The decline of merchant networks in the late eighteenth century (Fujian),
mid-nineteenth century (Huizhou) and early twentieth century (Shanxi) are
discussed in this chapter. With the protracted struggle between the Zheng
Chenggong's clan and the Ming loyalists on the one hand, and the Manchus on
the other, many Fujian merchants left China for southeast Asian countries.
Administrative decisions - the establishment of the 13 hongs in Canton in
1686 - also weakened their position. The decline of the Huizhou merchants in
the early 19th century was a consequence of the State's diminishing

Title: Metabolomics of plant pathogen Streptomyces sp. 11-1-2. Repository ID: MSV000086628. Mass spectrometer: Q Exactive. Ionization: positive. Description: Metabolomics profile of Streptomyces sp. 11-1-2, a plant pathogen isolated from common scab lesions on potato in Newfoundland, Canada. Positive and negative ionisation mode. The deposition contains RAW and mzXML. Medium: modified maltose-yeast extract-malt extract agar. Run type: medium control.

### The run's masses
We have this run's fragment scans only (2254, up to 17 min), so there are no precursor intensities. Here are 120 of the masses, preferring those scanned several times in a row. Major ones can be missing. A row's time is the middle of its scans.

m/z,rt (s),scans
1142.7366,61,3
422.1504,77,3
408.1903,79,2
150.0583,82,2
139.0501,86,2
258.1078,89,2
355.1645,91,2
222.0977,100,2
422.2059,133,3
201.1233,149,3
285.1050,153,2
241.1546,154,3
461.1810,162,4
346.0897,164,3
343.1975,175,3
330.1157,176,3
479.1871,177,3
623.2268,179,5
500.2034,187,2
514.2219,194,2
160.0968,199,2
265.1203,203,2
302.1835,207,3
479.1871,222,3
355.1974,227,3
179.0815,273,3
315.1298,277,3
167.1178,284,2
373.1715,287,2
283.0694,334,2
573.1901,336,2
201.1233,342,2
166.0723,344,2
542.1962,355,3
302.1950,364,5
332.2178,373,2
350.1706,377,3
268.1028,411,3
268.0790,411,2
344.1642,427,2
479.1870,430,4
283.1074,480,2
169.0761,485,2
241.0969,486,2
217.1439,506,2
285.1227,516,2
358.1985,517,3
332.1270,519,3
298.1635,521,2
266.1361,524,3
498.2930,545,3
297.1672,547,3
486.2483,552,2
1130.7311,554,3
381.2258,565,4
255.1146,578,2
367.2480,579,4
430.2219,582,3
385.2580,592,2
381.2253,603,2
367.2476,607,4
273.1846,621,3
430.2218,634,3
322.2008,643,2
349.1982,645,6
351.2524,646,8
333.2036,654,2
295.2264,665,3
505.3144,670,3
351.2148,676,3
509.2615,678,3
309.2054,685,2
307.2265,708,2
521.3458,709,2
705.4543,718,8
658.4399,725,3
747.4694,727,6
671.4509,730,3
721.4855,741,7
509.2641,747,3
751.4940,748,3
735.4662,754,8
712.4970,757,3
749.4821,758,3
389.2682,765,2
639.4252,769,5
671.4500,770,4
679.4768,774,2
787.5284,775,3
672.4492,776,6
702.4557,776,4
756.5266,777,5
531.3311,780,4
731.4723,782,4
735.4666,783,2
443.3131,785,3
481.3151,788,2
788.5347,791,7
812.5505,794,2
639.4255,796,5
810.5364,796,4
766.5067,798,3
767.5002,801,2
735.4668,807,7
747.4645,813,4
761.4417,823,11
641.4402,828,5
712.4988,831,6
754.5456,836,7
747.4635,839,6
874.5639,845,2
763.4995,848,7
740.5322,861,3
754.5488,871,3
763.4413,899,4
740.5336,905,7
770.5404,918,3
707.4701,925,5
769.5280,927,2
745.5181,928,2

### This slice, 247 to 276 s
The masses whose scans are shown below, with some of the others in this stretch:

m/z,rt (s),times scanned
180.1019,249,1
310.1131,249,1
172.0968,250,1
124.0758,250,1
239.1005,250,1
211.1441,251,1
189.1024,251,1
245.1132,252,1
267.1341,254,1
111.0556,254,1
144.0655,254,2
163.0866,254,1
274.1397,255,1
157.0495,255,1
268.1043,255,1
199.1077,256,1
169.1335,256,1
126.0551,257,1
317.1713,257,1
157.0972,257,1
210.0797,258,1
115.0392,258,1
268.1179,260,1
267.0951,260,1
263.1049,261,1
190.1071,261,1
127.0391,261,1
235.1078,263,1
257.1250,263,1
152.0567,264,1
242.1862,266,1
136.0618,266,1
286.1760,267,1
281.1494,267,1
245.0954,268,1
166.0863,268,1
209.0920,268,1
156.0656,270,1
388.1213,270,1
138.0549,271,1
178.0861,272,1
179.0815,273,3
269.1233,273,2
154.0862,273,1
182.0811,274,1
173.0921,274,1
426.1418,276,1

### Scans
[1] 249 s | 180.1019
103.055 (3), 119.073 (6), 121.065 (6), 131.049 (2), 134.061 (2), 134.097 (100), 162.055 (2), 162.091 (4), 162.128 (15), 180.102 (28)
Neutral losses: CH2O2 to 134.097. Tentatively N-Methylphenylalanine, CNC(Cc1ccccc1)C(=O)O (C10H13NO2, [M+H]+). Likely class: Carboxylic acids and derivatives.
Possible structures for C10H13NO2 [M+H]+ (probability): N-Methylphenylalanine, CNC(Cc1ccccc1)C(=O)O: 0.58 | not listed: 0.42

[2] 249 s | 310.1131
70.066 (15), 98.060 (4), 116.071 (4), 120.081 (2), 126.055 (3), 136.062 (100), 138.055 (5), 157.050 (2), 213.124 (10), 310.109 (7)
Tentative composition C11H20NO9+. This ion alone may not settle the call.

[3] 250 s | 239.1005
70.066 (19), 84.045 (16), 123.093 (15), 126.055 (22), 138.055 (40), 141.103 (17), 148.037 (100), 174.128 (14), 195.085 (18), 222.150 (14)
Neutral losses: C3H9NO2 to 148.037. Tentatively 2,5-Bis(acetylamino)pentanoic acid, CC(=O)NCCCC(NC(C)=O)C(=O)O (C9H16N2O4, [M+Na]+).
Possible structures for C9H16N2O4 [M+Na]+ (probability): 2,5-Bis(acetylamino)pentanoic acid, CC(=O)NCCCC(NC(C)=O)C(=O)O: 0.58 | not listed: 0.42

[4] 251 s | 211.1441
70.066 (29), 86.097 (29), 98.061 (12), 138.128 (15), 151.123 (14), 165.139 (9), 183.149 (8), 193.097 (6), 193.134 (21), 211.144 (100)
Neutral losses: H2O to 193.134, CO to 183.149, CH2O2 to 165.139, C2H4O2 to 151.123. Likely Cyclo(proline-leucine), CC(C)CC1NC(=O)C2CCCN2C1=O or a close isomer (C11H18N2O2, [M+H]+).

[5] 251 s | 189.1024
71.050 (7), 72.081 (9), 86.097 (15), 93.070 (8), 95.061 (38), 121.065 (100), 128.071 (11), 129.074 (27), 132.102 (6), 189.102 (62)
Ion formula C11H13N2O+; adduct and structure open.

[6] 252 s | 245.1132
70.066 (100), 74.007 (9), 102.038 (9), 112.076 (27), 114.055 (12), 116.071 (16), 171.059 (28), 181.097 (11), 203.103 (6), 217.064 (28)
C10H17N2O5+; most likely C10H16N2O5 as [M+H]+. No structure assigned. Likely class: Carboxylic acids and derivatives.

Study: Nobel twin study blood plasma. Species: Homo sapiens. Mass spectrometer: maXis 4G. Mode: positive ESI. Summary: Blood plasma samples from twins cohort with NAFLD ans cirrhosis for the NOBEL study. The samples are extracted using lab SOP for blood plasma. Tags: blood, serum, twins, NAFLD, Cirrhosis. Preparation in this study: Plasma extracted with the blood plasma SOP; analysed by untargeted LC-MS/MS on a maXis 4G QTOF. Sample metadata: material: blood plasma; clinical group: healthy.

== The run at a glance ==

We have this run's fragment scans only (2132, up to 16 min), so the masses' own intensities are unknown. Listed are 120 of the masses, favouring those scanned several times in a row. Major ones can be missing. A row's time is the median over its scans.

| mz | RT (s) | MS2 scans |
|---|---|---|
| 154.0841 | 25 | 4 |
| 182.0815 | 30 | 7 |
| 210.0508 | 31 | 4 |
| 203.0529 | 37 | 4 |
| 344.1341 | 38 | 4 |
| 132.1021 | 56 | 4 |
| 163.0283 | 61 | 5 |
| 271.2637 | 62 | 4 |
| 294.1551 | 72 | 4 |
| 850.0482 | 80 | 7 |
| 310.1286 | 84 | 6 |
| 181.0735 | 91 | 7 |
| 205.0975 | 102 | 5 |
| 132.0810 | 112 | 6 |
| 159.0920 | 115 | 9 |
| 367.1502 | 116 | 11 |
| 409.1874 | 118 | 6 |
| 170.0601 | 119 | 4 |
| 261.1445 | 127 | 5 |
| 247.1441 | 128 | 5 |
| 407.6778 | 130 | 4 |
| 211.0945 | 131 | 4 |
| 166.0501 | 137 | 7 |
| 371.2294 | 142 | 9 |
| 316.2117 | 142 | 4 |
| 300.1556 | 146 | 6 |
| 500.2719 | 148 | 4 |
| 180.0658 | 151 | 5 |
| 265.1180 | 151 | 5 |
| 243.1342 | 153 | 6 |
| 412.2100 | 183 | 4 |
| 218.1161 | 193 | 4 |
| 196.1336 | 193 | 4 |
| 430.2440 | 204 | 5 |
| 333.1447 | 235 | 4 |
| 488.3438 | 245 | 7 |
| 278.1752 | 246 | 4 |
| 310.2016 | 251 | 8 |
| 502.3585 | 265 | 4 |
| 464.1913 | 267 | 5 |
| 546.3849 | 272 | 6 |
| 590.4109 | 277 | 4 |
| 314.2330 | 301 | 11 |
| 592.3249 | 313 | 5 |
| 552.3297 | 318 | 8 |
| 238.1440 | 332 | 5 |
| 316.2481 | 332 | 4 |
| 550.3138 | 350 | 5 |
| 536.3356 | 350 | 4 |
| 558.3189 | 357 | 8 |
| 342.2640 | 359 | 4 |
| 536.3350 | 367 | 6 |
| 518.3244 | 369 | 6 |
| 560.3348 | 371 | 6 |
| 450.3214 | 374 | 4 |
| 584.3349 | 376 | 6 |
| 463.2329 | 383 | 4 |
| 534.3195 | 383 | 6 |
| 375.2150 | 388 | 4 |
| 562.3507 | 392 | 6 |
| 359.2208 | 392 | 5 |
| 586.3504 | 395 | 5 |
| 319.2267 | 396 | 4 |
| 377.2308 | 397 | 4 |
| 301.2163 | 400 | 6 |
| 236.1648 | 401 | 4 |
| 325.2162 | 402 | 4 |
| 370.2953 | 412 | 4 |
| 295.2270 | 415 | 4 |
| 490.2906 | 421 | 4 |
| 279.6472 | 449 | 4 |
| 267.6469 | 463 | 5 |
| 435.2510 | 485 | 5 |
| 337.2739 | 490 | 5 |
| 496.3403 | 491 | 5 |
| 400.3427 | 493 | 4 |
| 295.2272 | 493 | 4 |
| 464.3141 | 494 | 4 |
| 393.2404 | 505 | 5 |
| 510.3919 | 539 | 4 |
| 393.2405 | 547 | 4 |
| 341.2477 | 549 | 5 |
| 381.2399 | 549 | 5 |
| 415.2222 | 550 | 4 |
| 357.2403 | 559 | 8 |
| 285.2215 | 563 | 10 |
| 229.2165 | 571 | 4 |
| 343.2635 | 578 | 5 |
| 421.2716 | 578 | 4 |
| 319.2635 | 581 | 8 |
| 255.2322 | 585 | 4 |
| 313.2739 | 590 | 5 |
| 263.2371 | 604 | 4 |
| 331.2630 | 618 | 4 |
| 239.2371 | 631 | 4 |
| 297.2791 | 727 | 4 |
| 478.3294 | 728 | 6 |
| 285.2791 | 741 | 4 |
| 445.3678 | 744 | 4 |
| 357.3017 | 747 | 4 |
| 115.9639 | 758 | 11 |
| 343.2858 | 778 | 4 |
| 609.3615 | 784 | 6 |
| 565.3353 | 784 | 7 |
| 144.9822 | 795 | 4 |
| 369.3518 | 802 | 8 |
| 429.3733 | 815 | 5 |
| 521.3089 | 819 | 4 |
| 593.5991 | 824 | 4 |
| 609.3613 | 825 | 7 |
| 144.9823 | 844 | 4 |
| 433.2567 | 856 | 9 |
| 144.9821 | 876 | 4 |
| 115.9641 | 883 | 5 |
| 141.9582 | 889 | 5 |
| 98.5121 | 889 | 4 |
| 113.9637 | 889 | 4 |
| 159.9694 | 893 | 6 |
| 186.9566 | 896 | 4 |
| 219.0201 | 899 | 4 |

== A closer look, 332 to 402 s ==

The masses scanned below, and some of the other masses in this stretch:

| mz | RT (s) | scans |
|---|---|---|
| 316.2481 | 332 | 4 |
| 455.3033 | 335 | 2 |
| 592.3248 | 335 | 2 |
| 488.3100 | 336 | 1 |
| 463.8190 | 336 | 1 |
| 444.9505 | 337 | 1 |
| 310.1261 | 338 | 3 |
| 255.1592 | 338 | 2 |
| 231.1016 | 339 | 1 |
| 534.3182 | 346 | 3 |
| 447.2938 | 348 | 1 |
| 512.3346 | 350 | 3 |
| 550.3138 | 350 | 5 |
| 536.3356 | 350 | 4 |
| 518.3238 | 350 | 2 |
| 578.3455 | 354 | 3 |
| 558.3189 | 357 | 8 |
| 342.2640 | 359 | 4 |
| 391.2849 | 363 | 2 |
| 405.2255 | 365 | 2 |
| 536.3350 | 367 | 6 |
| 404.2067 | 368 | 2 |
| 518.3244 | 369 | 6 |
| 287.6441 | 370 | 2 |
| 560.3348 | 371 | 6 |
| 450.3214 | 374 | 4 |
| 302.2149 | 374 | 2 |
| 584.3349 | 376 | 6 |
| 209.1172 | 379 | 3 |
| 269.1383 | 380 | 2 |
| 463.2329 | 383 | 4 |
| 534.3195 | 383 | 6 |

discretionary power in granting trade monopolies. The salt trade was also
affected by rising costs and falling profits. The demise of Shanxi bankers
was sealed after World War I, with the emergence of the large Chinese
national banks. This occurred while the need to reform the economy combined
with growing competition from foreign firms established in treaty ports.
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